The Future of Photography – Plenoptic Lens Technology and More

Ever get tired of out of focus photos where the nose of the subject is clearer than the eyes or a portrait where the shoulder is sharper than the face? Imagine no more out of focus photos. You can decide which part of the photo you want to focus at. Sounds like science fiction right? Few of us know that the technology already exists. It’s just 3 months ago when my friend send me a link discussing the Plenoptic Lens Tecnology from Adobe, yes the maker of Lightroom and Creative Suite you can’t only just post process the exposure, white balance, noise, etc. but also the focus. Yup this is not a joke it’s real and it’s here.

Here’s a demo of how the thing works.

*Video courtsey of Laptop Magazine.

“With traditional or current generation cameras, a ray of light enters the lens and gets recorded on a specific spot, as illustrated above.”
*Photo courtsey of Laptop Magazine.

“Plenoptic lens adds magic to it, the same light ray passes through several lenses before making it to the sensor, so it’s getting recorded from several different perspectives.”
*Photo courtsey of Laptop Magazine
The actual size of  plenoptic lens – consist of tiny lenses. Light data passes through the plenoptic lens before it reaches the sensor (refer to diagram above).
*Photo courtsey of Laptop Magazine
Now the question is what camera can do this kind of mind boggling technology? A Plenoptic lens and sensor – that is the obvious answer but how does it actually works? A pre calculated aperture settings from minimum up to the maximum F stops giving you different depth of fields. We all know that raw is amazing in  storing detailed color data but storing DOF on a file is just too much for me to handle (for a few seconds) then I realized it’s possible. If only there is a sensor and lens that can capture multiple layers of DOF settings in one file then post determine where to focus after shooting the photo.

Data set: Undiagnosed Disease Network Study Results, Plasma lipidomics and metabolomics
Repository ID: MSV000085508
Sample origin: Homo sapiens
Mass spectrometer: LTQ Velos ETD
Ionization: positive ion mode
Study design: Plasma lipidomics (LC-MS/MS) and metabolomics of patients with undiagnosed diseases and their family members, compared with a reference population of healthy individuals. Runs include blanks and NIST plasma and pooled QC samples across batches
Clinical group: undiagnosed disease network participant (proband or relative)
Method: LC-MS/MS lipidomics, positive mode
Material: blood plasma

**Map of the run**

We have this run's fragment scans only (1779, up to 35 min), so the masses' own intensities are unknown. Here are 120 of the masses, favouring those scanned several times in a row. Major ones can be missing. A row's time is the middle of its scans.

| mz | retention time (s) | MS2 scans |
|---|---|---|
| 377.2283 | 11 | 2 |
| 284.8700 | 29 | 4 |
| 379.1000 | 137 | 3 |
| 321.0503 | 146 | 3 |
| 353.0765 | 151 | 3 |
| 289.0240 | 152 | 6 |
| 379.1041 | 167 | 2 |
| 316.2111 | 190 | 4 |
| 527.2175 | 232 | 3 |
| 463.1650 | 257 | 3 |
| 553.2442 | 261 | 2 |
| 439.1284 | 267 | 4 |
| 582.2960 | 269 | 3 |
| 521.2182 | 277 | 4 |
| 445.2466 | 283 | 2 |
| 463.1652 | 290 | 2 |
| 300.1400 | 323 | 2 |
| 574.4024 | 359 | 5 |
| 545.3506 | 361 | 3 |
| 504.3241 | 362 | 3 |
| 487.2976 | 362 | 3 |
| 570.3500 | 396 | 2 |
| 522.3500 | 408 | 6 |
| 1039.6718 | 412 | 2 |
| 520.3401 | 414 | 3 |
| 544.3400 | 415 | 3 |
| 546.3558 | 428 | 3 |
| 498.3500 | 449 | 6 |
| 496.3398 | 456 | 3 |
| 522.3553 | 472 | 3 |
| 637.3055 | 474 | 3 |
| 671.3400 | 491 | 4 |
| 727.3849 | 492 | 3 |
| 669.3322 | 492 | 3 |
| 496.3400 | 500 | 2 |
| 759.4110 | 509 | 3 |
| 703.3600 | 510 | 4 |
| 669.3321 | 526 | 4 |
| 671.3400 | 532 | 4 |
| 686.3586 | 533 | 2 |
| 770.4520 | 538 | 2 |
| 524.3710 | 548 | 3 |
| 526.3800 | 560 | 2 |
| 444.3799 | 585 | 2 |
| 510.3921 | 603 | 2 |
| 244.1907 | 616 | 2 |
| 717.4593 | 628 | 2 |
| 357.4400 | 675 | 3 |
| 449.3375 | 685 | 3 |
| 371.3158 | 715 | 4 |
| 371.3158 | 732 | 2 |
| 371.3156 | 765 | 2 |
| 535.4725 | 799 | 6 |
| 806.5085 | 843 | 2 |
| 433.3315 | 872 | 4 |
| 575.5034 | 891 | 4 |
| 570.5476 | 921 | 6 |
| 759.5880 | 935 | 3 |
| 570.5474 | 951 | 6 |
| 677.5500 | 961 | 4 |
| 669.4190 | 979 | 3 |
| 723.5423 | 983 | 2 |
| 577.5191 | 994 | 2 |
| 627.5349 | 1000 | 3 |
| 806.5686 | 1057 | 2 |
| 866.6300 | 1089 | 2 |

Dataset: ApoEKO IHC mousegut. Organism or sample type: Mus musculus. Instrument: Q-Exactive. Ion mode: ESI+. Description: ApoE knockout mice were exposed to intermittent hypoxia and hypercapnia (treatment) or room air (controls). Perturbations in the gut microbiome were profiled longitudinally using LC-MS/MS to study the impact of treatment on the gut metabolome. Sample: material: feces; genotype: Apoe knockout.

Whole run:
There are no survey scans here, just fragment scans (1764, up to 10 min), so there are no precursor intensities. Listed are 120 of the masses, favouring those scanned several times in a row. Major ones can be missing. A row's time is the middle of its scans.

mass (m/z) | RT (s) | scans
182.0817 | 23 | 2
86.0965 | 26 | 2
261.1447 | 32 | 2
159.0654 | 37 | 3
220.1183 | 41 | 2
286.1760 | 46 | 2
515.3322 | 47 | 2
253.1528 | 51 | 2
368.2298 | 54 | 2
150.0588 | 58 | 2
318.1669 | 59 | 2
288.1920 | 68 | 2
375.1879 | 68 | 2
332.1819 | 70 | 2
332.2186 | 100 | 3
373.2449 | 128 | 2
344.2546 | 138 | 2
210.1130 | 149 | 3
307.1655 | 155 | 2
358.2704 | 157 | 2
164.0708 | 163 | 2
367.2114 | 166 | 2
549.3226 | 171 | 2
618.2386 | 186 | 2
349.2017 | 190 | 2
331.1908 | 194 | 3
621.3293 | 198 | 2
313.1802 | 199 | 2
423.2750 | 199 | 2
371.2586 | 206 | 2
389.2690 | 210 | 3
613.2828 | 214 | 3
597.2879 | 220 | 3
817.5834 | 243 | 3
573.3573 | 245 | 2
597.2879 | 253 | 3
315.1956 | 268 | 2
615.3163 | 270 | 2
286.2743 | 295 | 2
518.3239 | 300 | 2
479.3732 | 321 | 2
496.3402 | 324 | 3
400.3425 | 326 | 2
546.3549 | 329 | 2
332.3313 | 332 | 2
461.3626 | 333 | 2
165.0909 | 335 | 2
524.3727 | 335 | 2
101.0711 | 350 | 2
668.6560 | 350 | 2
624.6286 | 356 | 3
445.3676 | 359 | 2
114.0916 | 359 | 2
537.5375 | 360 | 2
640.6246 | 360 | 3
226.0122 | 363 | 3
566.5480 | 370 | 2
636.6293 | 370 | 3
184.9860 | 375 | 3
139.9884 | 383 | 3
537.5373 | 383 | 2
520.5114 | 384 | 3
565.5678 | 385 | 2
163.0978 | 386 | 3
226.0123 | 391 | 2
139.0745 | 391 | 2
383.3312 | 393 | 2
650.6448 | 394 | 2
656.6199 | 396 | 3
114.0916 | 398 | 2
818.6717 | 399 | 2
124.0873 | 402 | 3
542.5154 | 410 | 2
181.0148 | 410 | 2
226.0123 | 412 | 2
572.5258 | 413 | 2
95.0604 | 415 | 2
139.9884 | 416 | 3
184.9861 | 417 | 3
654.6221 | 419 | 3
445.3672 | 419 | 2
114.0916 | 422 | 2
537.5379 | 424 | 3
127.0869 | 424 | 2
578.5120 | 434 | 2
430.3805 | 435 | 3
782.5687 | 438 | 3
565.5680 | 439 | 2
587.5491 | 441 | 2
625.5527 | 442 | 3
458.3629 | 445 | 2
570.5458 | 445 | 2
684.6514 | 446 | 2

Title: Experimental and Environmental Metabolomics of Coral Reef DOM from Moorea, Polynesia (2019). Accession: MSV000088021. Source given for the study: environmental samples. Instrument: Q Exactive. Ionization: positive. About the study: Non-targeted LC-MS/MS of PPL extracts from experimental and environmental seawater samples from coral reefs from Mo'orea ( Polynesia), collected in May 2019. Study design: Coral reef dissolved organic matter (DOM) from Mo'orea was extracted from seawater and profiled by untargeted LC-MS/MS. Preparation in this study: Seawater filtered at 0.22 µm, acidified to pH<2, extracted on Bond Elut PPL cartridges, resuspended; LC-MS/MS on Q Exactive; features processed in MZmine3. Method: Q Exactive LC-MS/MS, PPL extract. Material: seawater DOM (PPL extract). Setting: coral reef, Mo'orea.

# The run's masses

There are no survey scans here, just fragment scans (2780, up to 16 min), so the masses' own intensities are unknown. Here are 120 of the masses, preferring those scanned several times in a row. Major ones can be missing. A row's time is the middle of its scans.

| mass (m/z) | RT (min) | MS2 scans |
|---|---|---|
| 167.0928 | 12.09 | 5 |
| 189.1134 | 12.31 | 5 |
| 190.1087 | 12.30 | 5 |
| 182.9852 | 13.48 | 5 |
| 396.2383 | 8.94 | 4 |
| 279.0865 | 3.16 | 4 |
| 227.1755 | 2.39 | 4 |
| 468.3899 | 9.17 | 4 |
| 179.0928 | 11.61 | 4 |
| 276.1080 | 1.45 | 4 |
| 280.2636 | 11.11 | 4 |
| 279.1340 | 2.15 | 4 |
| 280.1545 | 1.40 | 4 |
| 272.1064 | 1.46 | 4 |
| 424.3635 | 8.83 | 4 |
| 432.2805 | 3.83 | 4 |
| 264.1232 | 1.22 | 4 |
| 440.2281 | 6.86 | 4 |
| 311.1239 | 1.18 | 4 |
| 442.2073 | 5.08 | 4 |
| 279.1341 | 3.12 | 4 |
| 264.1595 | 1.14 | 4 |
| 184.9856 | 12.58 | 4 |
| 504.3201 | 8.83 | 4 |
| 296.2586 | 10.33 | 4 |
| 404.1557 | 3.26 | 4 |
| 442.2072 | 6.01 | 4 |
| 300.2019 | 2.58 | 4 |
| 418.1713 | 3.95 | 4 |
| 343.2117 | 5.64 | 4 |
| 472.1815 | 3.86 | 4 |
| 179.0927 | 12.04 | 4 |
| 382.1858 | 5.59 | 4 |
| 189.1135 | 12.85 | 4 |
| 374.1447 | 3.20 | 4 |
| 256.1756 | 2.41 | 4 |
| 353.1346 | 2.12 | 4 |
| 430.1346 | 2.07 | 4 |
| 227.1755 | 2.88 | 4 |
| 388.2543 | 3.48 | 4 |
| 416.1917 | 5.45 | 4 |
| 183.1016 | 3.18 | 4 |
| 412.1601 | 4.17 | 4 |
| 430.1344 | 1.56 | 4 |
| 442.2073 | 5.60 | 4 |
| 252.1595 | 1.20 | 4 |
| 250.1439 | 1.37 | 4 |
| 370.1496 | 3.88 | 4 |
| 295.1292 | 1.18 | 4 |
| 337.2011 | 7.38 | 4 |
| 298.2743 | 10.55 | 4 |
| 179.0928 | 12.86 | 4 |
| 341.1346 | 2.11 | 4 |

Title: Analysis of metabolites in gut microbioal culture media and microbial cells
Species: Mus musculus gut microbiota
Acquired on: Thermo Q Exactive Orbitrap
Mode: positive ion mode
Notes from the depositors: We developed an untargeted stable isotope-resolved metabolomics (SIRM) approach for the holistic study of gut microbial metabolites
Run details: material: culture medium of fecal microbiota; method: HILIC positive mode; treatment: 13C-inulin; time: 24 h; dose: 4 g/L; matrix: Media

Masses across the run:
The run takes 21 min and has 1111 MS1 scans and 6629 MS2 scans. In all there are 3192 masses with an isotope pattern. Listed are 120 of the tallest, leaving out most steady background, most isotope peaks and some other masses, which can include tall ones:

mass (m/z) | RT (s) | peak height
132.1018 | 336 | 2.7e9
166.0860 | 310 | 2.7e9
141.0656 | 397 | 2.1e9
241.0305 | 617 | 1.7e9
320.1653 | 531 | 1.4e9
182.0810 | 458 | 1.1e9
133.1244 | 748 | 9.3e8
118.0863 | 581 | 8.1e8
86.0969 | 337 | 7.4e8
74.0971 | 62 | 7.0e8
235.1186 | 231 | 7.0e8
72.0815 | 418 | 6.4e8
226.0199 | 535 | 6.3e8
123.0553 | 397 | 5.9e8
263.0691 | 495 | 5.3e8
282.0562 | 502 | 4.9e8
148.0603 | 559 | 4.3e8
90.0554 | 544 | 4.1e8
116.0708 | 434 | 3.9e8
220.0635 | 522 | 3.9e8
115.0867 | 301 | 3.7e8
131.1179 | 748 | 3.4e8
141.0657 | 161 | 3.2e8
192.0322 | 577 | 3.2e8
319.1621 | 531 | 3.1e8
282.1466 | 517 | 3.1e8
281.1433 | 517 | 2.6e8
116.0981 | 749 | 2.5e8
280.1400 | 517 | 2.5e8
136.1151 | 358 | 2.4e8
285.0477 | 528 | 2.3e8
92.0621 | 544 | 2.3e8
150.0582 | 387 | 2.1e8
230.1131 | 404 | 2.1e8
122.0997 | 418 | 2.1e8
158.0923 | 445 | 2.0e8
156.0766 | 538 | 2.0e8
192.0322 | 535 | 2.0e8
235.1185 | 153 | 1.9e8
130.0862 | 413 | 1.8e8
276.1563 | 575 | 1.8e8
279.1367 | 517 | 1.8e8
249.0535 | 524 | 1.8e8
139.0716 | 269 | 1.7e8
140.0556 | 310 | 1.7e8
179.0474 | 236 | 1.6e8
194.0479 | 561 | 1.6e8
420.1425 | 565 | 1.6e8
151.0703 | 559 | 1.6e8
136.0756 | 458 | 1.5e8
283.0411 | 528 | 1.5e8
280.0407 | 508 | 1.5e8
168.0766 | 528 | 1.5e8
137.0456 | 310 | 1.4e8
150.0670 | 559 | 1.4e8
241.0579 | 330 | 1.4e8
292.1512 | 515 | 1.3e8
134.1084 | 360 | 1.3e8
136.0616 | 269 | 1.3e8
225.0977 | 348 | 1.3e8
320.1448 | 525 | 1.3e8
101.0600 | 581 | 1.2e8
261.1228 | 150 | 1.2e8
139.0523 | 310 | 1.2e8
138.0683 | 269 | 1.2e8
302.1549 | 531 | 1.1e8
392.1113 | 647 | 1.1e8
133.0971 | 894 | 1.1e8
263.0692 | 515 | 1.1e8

The Raytrix is a camera company from Denmark that answers all these mind boggling questions. Their so called 4D cameras are now out in the market. I will not get into details about the camera models ’cause I’m not in the position to do so. I’m still new to this technology and still figuring out how they manage to pull this thing off.
“Raytrix-R5 4D lightfield-camera”
Photo courtesy of
Raytrix Technology
Refocus Demo – You can see here a sample on how you can post adjust the focus of your photo.
Multiview Demo – Here you can see how the camera angle change from point A to point B on your photo. The change is not that drastic but still it’s quite amazing how this things work.
*All links courtesy of
The new technology we are facing will definitely change our views in how we practice photography. Before it’s OK to shoot (if time does’t permit) over/under exposed photos as long as it’s raw so you can post adjust it afterwards in Lightroom or Aperture. Now you can also adjust the view and the focus. There is nothing left for the photographer to do but to press the shutter release or there is more to the technology than just making our lives easy. It seems to be promising and definitely ahead of our time. This will make photography process even faster where every one will just point and shoot literally. Does this take the fun out of photography? It’s just too darn easy. The answer lies to the end user of this technology. Let’s give it a few years then we’ll see how it goes.

It seems like this technology is only targeted on high-end medium format digital cameras like Hasselblad, Phase One, Contax, Raytrix, etc. I’m wondering if it will make its way to our APS-C cropped and 35mm full-frame sensors. Let’s wait and see.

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